Even better, it is one of Mallorca’s most exclusive and popular residential areas. Here there is a range of accommodation options, from luxury apartments to villas with stunning surroundings.

Besides the beautiful surrounding scenery and privacy, you also get close access to areas like Palma, Puerto Portals, and Illetas. Illetas has beautiful beaches, while Puerto Portals is vibrant with unique shops and yachts. 

Additionally, Bendinat is home to some of Spain’s most popular golf clubs. It has an 18-hole golf course where you can enjoy the sport. Also, it has grocery stores, medical centers, gyms, cafes, and restaurants. 

Some of the best accommodation options to host you during your stay in Bendinat are:

3. Santa Catalina

Located 1.8 km west of Palma, Santa Catalina is one of the most appealing neighborhoods in Mallorca. This neighborhood has a village ambiance combining characteristics of contemporary and old lifestyles. While in Santa Catalina, you are close to Palma and the luxurious yachts and nightclubs in Paseo Maritimo. 

Santa Catalina is home to the popular food market, Mercat de Santa Catalina. In this market, you can find fresh fish and groceries like vegetables, fruits, and spices. You can also buy freshly ready-to-eat dishes in the market. 

During the day, the streets are quiet, and you can enjoy the artistic atmosphere of the area. In addition, you can find designer studios, clothing boutiques, nightclubs, yoga studios, massage parlors, and bakeries along the streets. 

At night the streets are busy and crowded with people hopping between nightclubs and restaurants. 

Accommodations are also plenty in Santa Catalina. The list to choose from includes:

Other popular neighborhoods in Mallorca are;

  • Molinar
  • Portixol 
  • Ciudad Jardin 
  • Calatrava
  • Jonquet 
  • Son Espanyolet
  • Plaza Espana 
  • Old Town Central  
  • Palma City Beach


While staying in a studio apartment in Mallorca, you will likely pay for house utilities. These might include heating and air conditioning, garbage collection, water, and electricity. According to Numbeo.com, an average monthly utility fee on the island is EUR 188.93 for an 85 sqm studio apartment. 

Meanwhile, a one-minute prepaid mobile tariff will cost an average of EUR 0.27. 


A monthly internet plan of 60 Mbps will likely cost you EUR 39.89 on average.

Palma has superb internet connectivity with an average fixed download speed of 180.96 Mbps and an average upload speed of 101.57 Mbps. 

Best coworking spaces in Mallorca 

Mallorca has magnificent coworking spaces to provide a favorable working environment for digital nomads and remote workers. 

Some of these coworking spaces include:

1. The Hub 

Located in the heart of Santa Catalina, The Hub gives its members a great space to connect, work and thrive. The Hub welcomes everyone, from those who want to connect with like-minded people to those who want to launch their businesses. Even better, it holds workshops and events to boost networking and teach skills. 

This coworking space provides a flexible membership arrangement, whether flexi-time or full-time. It is open from 9 a.m. to 6 p.m., Monday to Friday. 

Its memberships plans include;

  • Private office – EUR 1350 monthly 
  • Dedicated desks – EUR 180 monthly per person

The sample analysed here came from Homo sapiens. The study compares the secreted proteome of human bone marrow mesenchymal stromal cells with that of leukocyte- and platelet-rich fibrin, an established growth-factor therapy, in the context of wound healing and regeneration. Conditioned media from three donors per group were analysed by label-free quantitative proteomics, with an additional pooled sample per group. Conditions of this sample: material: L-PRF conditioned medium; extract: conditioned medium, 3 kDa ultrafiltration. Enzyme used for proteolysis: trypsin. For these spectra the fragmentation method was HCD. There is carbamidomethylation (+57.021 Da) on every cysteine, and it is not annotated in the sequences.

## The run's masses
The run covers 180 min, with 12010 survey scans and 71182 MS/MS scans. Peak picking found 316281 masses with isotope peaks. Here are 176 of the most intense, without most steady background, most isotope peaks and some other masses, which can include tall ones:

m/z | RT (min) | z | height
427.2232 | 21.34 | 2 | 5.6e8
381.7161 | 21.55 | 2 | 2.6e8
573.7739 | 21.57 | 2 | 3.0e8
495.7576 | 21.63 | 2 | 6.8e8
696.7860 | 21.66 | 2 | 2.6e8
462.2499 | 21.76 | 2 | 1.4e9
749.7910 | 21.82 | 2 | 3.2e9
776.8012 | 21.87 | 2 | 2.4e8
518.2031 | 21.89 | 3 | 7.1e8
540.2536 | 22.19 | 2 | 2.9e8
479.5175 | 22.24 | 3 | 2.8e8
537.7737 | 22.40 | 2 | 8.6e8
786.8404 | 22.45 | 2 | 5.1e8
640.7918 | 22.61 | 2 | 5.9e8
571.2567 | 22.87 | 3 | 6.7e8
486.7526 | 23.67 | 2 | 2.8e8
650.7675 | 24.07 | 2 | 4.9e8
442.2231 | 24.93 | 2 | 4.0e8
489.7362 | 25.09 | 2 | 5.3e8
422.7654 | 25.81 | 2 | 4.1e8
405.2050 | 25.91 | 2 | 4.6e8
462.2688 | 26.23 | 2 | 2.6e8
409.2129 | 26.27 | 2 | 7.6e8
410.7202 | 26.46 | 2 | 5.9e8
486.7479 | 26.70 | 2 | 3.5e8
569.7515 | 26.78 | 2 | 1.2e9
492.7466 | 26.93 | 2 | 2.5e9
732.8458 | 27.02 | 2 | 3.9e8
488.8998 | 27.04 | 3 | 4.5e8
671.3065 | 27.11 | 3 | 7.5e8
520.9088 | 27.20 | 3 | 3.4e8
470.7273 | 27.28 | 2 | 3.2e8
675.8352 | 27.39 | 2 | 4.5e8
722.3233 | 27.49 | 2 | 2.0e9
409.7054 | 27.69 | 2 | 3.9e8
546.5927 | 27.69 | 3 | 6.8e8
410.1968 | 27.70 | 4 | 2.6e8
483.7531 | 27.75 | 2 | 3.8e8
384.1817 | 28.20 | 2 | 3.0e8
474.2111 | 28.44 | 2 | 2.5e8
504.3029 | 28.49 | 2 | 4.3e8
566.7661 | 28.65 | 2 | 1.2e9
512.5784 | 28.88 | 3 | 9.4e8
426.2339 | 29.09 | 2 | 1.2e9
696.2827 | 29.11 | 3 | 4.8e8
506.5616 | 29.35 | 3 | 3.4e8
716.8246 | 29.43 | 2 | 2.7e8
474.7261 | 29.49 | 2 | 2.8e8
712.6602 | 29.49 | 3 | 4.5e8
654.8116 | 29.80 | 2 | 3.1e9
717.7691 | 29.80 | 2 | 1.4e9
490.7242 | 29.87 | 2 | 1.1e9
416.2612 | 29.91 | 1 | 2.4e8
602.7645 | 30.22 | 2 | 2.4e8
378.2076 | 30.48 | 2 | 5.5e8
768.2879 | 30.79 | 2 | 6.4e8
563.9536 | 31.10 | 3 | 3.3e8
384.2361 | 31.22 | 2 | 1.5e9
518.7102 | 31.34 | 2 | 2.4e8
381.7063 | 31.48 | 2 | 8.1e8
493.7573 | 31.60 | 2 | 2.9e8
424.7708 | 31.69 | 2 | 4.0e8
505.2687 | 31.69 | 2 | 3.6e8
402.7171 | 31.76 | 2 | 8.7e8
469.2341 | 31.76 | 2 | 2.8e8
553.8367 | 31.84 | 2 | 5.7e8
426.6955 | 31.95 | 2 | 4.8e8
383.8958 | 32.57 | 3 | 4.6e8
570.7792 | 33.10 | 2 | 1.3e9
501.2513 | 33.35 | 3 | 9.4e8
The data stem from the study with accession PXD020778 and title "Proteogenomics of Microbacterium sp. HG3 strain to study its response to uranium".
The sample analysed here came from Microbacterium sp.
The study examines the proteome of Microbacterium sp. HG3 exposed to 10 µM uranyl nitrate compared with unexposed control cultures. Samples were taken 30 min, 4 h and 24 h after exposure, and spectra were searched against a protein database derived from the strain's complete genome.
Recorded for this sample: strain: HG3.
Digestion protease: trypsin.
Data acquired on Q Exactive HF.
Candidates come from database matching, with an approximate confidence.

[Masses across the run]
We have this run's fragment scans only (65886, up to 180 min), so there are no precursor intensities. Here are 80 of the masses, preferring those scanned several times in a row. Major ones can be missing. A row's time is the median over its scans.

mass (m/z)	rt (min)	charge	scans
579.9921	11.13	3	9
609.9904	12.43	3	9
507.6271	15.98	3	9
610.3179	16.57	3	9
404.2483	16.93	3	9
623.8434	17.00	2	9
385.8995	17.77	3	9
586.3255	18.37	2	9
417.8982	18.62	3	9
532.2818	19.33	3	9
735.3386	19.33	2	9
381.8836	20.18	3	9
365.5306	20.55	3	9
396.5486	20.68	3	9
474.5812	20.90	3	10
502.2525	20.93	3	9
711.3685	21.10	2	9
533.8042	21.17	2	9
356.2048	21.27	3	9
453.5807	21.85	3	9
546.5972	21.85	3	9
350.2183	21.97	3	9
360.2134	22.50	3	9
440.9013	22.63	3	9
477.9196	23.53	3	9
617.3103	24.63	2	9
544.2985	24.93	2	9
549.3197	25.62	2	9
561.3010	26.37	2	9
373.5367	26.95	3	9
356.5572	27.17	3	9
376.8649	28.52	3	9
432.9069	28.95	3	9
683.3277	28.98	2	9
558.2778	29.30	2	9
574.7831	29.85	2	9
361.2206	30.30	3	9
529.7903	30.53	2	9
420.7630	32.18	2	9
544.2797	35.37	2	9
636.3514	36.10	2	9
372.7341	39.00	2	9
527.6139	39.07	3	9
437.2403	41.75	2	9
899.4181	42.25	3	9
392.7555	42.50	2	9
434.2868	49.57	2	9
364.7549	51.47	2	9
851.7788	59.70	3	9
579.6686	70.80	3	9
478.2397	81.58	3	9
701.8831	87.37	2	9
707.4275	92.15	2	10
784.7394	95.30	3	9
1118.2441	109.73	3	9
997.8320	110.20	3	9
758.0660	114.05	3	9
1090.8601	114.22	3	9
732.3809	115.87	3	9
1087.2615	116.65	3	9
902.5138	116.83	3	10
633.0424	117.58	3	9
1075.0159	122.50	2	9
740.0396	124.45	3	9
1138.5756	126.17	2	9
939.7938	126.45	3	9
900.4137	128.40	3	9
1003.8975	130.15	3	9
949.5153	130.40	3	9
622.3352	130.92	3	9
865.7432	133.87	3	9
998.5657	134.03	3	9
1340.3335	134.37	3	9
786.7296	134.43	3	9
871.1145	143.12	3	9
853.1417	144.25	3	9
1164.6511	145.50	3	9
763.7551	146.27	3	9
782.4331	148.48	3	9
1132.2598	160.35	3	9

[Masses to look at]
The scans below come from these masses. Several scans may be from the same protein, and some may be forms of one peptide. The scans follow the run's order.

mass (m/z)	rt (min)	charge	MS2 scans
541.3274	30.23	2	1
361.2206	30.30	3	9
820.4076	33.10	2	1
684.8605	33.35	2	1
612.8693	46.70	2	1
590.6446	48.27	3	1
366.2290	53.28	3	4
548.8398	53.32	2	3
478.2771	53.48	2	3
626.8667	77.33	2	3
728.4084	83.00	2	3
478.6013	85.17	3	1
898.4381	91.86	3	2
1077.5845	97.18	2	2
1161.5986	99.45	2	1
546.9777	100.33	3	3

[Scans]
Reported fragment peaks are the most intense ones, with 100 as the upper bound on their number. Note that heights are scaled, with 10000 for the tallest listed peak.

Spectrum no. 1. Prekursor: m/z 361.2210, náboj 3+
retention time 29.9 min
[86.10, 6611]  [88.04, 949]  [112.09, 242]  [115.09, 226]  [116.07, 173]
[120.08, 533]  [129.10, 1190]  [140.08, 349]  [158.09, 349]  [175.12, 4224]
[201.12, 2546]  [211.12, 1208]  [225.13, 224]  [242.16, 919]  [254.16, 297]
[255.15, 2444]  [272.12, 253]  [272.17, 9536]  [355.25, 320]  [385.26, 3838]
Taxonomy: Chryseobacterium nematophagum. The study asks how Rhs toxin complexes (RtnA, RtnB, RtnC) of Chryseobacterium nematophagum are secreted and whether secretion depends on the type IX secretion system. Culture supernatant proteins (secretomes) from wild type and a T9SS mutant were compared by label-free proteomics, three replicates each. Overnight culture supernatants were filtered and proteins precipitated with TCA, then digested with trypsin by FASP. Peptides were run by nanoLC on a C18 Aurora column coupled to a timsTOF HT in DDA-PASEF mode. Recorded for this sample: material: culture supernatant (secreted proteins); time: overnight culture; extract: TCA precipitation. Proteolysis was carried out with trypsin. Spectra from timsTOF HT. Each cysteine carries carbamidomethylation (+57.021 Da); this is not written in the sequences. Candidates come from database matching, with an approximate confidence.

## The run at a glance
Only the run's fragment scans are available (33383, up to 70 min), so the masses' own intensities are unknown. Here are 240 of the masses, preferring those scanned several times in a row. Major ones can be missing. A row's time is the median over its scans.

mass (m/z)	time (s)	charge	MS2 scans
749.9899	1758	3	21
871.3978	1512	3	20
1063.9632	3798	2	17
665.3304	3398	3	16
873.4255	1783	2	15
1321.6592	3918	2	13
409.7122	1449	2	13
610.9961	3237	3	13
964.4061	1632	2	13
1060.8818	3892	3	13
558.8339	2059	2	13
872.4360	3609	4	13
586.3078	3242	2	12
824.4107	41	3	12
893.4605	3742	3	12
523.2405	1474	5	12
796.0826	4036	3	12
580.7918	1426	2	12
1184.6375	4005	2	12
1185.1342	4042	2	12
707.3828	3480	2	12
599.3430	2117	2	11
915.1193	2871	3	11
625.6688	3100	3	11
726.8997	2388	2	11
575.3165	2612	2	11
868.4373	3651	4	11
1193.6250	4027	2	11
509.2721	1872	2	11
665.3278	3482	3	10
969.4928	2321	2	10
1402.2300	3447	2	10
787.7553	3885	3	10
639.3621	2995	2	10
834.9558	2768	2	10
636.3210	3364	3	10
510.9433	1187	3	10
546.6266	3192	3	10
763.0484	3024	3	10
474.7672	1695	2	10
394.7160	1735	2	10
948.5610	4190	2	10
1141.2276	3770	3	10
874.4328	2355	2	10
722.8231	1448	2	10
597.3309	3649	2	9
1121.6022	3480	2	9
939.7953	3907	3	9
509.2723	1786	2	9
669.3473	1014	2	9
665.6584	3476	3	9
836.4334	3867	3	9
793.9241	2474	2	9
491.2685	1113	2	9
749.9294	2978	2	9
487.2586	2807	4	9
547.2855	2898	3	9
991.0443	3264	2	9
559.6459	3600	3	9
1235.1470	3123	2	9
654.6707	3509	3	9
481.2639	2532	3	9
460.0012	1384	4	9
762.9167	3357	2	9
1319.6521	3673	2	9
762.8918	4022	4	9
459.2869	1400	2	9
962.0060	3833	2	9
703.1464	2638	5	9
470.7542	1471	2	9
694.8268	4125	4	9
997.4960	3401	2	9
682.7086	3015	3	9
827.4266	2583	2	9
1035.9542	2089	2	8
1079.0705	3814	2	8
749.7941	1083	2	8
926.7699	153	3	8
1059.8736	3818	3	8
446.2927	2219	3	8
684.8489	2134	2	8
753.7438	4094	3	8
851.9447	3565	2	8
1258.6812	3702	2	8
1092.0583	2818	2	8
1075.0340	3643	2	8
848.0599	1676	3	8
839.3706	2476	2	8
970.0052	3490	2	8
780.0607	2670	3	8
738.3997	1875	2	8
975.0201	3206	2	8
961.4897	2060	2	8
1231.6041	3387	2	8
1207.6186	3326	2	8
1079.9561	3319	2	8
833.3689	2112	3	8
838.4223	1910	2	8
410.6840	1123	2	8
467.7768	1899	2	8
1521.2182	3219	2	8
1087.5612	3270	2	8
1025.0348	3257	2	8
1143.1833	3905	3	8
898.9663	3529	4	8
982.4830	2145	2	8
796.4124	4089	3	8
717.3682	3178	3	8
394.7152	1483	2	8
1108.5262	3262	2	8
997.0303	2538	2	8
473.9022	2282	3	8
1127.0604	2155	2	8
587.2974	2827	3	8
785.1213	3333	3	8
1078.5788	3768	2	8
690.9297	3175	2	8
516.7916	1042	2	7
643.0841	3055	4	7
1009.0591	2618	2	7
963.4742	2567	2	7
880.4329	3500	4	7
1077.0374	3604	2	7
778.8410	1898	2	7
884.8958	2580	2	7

• Hot desks – EUR 20 daily, EUR 90 weekly, or EUR 153 monthly 

Some essential amenities within this space are;

  • High-speed Wi-Fi 
  • A chill-out area 
  • Heating and air conditioning 
  • Phone booth 
  • Personal lockers 
  • Ergonomic chairs
  • Printer, photocopier, and scanners 
  • Parking space. 
2. Coworking Mallorca

Coworking Mallorca is a creative and modern workspace located in Playa de Palma. This coworking space is conducive to online or physical meetings or private work. 

Coworking Mallorca opens every day, from 08:30 a.m. to 6:00 p.m., all year round. 

Regarding payment plans, Coworking Mallorca has a smart concept called pay-as-you-use. This concept means you only pay for services you may need instead of paying for regular membership or subscription. 

The rates for accessing this coworking space are as follows;

  • EUR 5 per hour 
  • EUR 20 per day 

For improved productivity, this coworking space has amenities like;

  • High-speed Wi-Fi 
  • Printers, photocopiers, and scanners 
  • Soundproof phone booth 
  • Coffee Lounge 
  • Ergonomic chairs 
  • Free parking spaces
3. Comodo&Co

Comodo&Co has three coworking spaces in the heart of Palma. These locations are Via Roma, La Rambla, and Arxiduc Lluís Salvador. These coworking spaces offer members a creative working environment to perform their tasks, whether in meetings or individual work.

Some services by Comodo&Co coworking spaces are;

  • Meeting rooms
  • Hot desks
  • Private cubicles
  • Event spaces
  • Serviced offices. 

On top of that, Comodo&Co has a community of entrepreneurs, creatives, and small businesses to facilitate easy networking. 

These coworking spaces provide 24/7 accessibility all around the year. They offer two types of membership plans. These plans are; 

  • Virtual membership – from EUR 30 monthly 
  • Fixed memberships – from EUR 95 monthly

Other coworking spaces in Mallorca are; 

Crypto community

The Spanish government has been relatively accommodating to crypto. 

Data from triple-a.io indicate that over 2.51% of Spain’s population, 1.1 million, owned cryptocurrencies in 2021. As many as 215 crypto Automated Teller Machines are installed in different cities.  

Mallorca has been home to an active crypto community. Numerous crypto events have been hosted on the island over the years. One popular crypto event that has taken place annually on the island since 2019 is the Mallorca Blockchain Days